Independence of Design Rules
Let’s celebrate "Independence of Design Rules". “The first rule about decorating is that you can break almost all the other rules.” — Billy Bladwin
Here are a few common questions that I am asked about design rules:
How many patterns can I put together in one room?
How long should my draperies hang?
What is the best size area rug for my room?
Here are some of my answers to these questions: Patterns create interest and depth to play off the other elements in a room. A pattern on an area rug is not always a part of the mix, as the area rug can be considered a piece of art that serves as a canvas the room sits upon. Patterns and textures in the other soft elements of the room like the upholstery, window treatments and pillows can easily balance one another. A mixture of three is always good, however in larger rooms we can still add one more. Drapery length is a variable that really depends on the use of the drapery and style. It's very common today to have the drapery length touch or sweep the floor. Many people still prefer it to hang an inch above the floor so that it traverses open and closed easily and does not pick up dust or pet hair. The size of the area rug that is best suited for your room can depend on the purpose of the room, the furniture and the traffic patterns. For example, a dining room rug should be larger than the table by at least 18" on all sides so that a chair leg doesn't get caught when someone pushes the chair back. An 8' x 10' is generally best for this purpose, as most tables are close to 48" across. A living room area rug should anchor the furniture to create a conversation area. If you have the legs of the sofa on the rug, then the legs of chairs should also be on the rug. If you have a smaller accent area rug that is your piece of art, then let the rug and the coffee table float in front of all the upholstery.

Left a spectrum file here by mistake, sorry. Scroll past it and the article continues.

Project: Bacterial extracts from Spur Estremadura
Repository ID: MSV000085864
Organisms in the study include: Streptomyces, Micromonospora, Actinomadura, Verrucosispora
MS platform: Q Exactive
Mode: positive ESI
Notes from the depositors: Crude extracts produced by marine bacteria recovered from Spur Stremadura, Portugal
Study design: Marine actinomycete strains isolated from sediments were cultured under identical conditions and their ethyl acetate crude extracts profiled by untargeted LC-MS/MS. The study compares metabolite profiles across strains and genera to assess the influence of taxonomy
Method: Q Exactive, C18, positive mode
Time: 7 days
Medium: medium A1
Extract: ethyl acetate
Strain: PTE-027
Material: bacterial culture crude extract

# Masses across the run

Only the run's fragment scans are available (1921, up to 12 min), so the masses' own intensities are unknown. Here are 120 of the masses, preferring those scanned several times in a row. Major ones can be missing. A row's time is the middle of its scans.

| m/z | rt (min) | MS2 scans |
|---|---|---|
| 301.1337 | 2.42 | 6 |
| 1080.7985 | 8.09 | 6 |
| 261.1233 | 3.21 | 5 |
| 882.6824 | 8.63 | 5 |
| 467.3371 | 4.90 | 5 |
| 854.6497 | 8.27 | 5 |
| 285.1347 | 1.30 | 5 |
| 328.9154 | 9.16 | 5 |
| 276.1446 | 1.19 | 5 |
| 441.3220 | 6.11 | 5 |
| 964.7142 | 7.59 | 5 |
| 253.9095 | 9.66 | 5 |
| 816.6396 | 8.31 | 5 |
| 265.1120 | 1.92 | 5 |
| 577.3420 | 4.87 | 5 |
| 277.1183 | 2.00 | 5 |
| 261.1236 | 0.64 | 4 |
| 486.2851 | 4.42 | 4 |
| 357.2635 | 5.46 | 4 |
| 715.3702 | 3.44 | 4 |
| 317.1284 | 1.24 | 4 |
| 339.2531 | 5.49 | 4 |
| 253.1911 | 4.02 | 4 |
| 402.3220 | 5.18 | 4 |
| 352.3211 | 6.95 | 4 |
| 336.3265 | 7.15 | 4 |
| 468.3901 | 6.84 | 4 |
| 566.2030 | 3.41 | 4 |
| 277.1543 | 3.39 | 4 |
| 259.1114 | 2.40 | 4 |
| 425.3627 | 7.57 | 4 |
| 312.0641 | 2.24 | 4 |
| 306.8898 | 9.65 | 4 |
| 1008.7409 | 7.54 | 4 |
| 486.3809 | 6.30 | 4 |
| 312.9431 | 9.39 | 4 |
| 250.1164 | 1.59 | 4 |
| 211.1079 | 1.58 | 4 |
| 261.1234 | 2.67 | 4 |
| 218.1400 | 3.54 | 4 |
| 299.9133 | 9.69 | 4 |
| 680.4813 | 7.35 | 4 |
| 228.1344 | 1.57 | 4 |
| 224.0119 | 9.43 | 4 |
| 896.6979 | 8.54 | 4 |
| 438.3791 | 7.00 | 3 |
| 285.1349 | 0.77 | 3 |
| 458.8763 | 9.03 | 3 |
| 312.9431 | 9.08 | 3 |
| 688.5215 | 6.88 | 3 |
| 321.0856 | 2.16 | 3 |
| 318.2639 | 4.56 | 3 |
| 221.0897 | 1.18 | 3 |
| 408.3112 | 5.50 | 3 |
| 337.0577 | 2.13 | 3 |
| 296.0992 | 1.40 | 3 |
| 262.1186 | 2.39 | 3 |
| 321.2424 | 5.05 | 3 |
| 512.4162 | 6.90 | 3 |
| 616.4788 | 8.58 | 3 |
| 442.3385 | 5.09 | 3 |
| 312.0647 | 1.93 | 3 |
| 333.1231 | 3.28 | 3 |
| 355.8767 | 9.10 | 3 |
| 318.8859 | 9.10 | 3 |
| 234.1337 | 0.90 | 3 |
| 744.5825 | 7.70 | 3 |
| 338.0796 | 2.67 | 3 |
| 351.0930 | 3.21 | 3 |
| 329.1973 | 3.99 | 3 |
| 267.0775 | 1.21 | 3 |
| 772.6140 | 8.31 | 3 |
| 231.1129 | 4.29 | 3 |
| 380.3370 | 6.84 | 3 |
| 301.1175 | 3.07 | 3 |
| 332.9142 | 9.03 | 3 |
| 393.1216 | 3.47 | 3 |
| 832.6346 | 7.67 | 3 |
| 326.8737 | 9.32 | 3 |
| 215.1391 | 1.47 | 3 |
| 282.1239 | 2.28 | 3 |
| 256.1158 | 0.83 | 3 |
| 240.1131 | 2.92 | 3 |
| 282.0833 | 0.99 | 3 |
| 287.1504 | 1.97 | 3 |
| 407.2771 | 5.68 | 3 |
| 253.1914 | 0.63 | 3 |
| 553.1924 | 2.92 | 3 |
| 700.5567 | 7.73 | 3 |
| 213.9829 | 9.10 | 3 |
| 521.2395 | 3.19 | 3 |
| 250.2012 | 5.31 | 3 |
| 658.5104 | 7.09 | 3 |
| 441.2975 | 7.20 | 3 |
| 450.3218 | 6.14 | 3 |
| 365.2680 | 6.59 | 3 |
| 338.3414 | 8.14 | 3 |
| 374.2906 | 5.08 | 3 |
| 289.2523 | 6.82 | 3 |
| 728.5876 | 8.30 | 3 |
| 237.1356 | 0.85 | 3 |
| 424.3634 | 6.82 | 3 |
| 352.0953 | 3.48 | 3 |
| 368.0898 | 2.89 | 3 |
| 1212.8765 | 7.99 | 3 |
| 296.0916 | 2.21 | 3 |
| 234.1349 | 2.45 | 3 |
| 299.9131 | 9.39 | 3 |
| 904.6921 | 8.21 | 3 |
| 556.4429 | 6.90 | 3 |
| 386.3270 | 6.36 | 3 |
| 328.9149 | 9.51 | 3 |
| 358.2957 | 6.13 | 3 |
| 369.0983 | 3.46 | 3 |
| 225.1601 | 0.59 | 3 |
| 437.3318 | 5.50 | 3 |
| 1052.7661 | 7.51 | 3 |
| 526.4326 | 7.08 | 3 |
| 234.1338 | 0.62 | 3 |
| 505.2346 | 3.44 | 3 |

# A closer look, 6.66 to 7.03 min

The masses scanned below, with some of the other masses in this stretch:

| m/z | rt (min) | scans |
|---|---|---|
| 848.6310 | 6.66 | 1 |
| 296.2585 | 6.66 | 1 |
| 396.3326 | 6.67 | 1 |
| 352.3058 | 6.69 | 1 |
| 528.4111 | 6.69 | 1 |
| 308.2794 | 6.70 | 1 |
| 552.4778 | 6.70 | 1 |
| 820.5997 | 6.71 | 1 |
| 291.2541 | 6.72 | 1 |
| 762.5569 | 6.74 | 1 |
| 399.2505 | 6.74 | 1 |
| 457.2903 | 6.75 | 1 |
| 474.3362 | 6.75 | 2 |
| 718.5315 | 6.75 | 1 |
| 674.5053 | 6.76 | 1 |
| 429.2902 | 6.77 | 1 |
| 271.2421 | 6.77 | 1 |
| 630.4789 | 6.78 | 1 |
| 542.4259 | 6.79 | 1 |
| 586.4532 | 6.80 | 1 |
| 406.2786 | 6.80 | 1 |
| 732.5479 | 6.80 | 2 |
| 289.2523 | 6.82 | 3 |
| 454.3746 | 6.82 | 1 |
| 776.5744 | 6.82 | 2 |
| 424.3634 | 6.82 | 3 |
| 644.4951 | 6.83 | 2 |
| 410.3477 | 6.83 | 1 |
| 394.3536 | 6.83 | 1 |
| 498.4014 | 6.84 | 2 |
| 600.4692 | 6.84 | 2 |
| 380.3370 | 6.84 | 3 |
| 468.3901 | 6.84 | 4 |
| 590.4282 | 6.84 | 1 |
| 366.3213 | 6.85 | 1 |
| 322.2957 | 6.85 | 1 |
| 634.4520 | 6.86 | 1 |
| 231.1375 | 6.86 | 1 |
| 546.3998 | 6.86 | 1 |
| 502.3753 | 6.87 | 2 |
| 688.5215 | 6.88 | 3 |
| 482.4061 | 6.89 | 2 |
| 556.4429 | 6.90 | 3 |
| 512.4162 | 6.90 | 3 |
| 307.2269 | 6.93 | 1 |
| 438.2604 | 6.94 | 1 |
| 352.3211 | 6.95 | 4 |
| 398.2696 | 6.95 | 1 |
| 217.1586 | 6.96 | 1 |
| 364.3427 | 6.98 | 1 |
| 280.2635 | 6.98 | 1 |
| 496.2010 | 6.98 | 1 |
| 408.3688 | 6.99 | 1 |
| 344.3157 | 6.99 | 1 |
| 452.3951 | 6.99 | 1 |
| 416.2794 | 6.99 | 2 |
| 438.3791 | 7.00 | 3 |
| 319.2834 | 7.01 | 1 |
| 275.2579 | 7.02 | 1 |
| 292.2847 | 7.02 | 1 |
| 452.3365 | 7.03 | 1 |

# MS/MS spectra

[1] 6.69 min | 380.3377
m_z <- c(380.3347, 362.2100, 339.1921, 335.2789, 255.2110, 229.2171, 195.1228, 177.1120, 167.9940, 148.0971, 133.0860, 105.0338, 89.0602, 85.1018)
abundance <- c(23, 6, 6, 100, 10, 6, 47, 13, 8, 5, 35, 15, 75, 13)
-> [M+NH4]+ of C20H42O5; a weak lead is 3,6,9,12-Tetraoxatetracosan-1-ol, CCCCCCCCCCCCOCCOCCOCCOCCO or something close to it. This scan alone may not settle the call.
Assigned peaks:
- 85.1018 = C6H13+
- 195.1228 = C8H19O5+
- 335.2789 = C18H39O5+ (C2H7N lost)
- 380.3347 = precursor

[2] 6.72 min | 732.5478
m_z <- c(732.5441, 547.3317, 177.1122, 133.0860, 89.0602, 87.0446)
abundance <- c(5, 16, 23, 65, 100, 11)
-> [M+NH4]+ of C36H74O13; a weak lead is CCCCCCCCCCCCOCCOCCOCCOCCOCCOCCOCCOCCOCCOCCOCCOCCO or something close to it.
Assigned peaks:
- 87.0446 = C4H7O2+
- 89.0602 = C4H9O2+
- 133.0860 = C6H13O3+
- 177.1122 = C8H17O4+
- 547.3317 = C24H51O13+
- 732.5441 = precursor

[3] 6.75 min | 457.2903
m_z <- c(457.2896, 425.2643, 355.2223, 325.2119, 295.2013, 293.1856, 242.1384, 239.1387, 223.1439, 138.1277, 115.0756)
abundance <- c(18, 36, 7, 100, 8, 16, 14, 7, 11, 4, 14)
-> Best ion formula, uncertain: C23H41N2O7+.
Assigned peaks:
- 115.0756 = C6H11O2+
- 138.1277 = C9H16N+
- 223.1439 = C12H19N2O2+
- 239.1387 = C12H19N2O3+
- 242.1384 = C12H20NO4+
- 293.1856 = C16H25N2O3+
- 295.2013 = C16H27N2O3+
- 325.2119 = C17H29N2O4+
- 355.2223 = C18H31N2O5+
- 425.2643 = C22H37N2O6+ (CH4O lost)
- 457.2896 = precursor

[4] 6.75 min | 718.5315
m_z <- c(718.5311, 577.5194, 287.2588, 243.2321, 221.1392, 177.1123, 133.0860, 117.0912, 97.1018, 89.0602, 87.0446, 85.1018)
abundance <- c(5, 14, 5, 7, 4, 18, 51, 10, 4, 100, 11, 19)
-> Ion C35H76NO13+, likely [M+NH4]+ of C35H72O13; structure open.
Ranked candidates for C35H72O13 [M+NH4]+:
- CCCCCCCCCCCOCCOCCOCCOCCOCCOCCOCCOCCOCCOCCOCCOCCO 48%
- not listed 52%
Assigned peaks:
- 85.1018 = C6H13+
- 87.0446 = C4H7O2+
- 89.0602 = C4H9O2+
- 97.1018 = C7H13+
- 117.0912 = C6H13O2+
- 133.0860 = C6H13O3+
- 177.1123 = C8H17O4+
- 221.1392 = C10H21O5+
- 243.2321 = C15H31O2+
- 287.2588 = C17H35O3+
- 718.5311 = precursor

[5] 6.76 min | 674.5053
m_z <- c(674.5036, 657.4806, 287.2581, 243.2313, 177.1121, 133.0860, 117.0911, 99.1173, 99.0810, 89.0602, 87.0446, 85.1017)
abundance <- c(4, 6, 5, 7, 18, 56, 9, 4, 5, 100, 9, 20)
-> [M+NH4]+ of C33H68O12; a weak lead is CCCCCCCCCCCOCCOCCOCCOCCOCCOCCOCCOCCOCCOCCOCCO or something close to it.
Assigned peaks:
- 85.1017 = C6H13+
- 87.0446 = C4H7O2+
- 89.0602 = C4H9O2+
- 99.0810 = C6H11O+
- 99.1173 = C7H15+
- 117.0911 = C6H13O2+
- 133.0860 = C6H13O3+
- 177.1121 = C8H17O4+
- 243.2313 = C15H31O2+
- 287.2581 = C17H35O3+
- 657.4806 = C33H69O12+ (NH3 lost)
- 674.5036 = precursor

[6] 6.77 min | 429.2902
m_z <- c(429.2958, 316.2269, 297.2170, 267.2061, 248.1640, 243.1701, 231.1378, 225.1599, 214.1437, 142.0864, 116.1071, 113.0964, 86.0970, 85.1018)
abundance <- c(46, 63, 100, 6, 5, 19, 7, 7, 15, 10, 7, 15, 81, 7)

A room does not need to be used for the purpose that it was labeled when built.
Living rooms become Dining Rooms.
Dining room sometimes disappear in renovations as kitchens enlarge and walls are removed.
Bedrooms become offices.
Rooms on the ground floor become rooms to accommodate an elderly or ill family member.
Here are two 'living rooms' that were transitioned to dining rooms.